The Antarctic Peninsula, the northern most region of Antarctica, is one of the most rapidly warming places on the planet. The region has also experienced some of the largest temperature fluctuations over the last 25,000 years, when ice cover peaked at about double the current sea ice levels. A new study shows that while three Antarctic penguin species may have actually grown during the end of the last Ice Age around 11,000 years ago, the rapid warming now is negatively affecting at least two of them.
The study, published in the journal Scientific Reports on Thursday, says “this ‘reversal of fortunes’ for two former climate change ‘winners’ has resulted from anthropogenic impacts outside the range of natural variation that has occurred in the past.”
Rapid warming trends in the Antarctic Peninsula over the past 50 years has led to decreased sea ice, loss of winter habitat, and a reduction in krill stocks that is negatively affecting two of the penguin species — the Adélie and chinstrap penguins — but not gentoo penguins, which are apparently less reliant on krill. The scientists warn that while this is the only example of ‘reversal of fortunes’ they know of they “expect many more will be identified as global warming proceeds and biodiversity declines.”
Lead author Gemma Clucas, from Ocean and Earth Sciences at the University of Southampton said that while we “typically think of penguins as relying on ice this research shows that during the last Ice Age there was probably too much ice around Antarctica to support large populations.” When the snow and ice began to melt new penguin nesting sites became available and all three penguin species benefited. However, this time around, global warming is reducing the availability of krill, an importance penguin food source, and as a result Adélie and chinstrap penguin populations are dropping at a precipitous rate in the Antarctic Peninsula according to several recent studies. The gentoo penguins are able to substitute some of this loss with fish and squid.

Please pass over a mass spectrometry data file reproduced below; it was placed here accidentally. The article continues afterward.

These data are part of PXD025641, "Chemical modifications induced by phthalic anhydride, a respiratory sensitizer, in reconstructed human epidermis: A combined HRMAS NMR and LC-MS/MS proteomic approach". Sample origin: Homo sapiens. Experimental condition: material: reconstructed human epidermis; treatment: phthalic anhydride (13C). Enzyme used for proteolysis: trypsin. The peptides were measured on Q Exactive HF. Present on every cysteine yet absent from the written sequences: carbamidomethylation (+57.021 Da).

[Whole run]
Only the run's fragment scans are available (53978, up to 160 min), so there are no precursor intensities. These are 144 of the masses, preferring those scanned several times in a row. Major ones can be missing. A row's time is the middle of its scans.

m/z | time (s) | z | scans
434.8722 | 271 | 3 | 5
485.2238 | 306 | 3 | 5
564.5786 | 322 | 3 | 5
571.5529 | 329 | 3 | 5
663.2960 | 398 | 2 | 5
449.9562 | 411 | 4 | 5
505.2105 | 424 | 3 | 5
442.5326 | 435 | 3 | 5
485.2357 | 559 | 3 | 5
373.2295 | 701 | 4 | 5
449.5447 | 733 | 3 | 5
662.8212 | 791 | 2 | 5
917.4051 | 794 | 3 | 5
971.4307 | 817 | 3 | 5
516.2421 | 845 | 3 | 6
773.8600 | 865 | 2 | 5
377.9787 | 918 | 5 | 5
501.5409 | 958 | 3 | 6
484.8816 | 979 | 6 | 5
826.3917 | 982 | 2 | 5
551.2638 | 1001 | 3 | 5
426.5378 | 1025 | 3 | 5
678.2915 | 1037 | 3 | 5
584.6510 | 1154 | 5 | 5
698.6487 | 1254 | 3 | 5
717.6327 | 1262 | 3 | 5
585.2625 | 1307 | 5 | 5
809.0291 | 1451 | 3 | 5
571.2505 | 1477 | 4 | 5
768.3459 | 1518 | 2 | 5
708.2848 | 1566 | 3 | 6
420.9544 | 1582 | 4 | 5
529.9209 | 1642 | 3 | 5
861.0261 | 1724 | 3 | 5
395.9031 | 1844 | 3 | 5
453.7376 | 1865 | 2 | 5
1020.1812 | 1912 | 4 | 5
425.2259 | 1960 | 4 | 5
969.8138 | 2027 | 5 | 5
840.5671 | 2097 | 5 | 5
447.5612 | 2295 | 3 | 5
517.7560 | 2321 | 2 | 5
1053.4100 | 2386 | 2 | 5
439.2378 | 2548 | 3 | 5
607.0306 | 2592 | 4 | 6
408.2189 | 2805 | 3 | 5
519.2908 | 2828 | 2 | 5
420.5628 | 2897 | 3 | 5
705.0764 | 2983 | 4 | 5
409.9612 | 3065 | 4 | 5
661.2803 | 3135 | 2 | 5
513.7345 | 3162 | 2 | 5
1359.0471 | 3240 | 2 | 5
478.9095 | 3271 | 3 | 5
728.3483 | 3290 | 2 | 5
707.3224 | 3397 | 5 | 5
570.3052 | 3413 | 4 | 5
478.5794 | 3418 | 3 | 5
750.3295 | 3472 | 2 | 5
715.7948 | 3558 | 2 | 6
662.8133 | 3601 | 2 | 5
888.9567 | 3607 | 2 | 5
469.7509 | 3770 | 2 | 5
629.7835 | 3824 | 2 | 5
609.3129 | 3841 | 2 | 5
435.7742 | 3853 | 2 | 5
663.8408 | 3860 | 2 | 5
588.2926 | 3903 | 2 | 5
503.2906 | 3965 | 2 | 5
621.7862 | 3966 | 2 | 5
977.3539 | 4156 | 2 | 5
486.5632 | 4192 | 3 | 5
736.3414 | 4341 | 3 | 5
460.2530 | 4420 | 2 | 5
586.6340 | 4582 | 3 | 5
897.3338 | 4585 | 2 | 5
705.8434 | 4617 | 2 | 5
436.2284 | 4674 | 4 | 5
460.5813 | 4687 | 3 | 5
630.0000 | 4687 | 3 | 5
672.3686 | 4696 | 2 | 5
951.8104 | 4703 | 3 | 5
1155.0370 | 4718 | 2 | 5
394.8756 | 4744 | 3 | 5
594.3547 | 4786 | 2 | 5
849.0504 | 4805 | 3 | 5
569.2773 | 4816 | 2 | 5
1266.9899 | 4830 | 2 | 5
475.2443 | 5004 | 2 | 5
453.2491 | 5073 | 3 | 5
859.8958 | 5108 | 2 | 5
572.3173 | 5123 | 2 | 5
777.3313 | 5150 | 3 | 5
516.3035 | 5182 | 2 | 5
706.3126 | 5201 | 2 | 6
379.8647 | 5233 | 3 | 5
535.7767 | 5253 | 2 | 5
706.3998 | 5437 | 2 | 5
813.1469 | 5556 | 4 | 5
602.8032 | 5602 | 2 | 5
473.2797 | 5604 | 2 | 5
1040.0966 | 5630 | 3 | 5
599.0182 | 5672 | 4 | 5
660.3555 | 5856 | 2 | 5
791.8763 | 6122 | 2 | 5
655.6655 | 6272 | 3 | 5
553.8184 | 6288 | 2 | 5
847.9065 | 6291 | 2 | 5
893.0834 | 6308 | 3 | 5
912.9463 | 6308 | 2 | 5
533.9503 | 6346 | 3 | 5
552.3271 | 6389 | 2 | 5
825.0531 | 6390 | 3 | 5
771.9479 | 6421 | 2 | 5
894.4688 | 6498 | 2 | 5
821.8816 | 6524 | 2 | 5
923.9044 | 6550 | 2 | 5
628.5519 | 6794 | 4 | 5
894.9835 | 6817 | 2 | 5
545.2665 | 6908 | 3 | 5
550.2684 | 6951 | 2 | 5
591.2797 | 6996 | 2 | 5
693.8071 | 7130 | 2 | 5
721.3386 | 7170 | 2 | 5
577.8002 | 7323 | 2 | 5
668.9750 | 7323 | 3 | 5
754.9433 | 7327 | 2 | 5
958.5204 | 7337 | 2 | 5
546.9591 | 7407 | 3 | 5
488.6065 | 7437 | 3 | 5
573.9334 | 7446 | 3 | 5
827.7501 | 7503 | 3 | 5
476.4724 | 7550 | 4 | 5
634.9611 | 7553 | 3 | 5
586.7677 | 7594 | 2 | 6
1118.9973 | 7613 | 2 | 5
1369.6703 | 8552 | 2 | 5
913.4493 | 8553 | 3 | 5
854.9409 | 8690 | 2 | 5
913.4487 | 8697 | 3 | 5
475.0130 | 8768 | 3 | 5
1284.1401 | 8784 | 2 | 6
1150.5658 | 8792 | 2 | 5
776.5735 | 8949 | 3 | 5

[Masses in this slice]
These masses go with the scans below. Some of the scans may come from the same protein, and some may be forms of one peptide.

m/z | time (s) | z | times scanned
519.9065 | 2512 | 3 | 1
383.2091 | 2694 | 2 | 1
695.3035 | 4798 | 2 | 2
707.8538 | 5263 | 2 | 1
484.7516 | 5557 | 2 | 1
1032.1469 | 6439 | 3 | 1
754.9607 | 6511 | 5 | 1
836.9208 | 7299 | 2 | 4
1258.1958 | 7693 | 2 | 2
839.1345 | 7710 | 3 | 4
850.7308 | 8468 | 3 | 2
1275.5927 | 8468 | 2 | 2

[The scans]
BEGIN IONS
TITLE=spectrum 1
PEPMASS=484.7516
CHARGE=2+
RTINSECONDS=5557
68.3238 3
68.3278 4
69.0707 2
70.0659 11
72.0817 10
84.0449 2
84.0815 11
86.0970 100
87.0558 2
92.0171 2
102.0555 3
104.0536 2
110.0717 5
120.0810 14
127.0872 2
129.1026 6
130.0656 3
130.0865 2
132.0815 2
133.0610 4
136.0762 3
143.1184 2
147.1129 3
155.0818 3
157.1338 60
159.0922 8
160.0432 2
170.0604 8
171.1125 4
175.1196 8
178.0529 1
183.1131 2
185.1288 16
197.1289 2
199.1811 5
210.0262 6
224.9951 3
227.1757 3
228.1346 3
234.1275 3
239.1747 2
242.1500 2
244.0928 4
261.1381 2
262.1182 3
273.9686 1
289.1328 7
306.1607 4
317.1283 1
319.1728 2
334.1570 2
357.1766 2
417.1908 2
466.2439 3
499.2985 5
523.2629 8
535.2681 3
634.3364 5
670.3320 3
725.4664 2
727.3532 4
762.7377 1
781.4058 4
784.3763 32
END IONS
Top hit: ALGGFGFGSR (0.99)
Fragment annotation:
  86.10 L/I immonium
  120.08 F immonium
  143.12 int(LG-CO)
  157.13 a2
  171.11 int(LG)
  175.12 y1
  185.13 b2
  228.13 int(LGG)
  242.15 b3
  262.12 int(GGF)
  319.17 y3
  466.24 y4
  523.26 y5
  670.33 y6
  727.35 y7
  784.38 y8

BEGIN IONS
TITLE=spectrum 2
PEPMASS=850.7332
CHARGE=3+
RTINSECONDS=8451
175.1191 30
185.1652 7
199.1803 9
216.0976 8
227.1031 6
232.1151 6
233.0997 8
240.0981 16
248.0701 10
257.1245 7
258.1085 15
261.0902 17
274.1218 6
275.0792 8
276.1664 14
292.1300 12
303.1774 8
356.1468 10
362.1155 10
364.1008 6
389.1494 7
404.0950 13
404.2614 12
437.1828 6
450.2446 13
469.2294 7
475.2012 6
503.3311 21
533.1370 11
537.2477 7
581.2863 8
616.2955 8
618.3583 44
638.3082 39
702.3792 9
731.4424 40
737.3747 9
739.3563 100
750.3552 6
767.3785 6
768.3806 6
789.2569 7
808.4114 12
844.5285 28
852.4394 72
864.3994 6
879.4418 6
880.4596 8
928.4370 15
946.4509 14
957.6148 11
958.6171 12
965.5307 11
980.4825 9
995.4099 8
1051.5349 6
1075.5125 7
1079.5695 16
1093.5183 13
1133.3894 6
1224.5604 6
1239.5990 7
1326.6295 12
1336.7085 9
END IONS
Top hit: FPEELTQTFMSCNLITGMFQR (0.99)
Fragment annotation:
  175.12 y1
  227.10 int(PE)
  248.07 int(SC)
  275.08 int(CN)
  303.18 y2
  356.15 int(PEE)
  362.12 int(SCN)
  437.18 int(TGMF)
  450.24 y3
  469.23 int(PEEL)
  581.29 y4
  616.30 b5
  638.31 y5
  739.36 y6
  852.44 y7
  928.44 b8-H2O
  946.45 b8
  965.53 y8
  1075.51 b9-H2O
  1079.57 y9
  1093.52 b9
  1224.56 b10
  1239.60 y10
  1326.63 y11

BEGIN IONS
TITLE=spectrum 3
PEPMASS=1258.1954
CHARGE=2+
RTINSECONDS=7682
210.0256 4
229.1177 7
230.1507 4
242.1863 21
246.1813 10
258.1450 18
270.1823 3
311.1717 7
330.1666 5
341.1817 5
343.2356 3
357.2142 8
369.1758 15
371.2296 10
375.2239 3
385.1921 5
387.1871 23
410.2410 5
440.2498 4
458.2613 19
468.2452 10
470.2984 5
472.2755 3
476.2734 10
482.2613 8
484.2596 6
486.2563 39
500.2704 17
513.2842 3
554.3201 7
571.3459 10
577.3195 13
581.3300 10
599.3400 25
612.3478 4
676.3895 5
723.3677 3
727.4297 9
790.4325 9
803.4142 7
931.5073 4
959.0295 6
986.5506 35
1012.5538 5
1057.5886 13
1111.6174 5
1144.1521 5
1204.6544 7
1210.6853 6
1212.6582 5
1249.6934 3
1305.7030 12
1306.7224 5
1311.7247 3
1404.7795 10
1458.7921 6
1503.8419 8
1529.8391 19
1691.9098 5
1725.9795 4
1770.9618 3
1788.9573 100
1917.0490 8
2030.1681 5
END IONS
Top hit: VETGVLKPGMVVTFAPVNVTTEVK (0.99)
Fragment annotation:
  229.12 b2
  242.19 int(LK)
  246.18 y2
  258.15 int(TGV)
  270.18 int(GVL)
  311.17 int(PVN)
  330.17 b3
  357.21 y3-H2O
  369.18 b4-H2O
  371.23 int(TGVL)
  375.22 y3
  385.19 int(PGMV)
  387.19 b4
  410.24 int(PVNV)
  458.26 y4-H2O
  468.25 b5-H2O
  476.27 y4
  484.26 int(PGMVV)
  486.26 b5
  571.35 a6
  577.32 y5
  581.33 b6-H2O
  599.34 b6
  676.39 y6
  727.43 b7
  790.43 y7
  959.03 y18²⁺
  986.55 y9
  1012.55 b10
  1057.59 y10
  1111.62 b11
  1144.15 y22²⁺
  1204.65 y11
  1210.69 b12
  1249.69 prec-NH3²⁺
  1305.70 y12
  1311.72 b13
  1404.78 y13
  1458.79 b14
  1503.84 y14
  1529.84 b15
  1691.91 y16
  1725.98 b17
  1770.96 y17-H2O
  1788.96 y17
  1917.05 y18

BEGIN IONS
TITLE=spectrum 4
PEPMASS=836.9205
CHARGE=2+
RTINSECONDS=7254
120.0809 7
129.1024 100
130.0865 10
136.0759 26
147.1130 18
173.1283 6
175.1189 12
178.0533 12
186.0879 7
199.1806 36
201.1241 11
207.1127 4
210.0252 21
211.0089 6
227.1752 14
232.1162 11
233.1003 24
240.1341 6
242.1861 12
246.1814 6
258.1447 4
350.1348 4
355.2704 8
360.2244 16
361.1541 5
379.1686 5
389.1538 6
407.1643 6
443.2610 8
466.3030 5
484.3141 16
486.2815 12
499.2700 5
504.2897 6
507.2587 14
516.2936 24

Krill are tiny, shrimp-like animals that rely on sea ice for the ice algae that they feed on. Commercial fishing is also impacting their populations. In terms of biomass, krill are probably the most abundant species on the planet. However around the Antarctic Peninsula krill populations have decreased by about 80 percent since the mid-1970s.
“Despite historic warming clearly opening up new opportunities for penguins, we should not assume that current rapid warming caused by human activity is good for penguins as a whole,” said Clucas. “Evidence from other studies shows that climate change today is creating lots of losers and few winners.”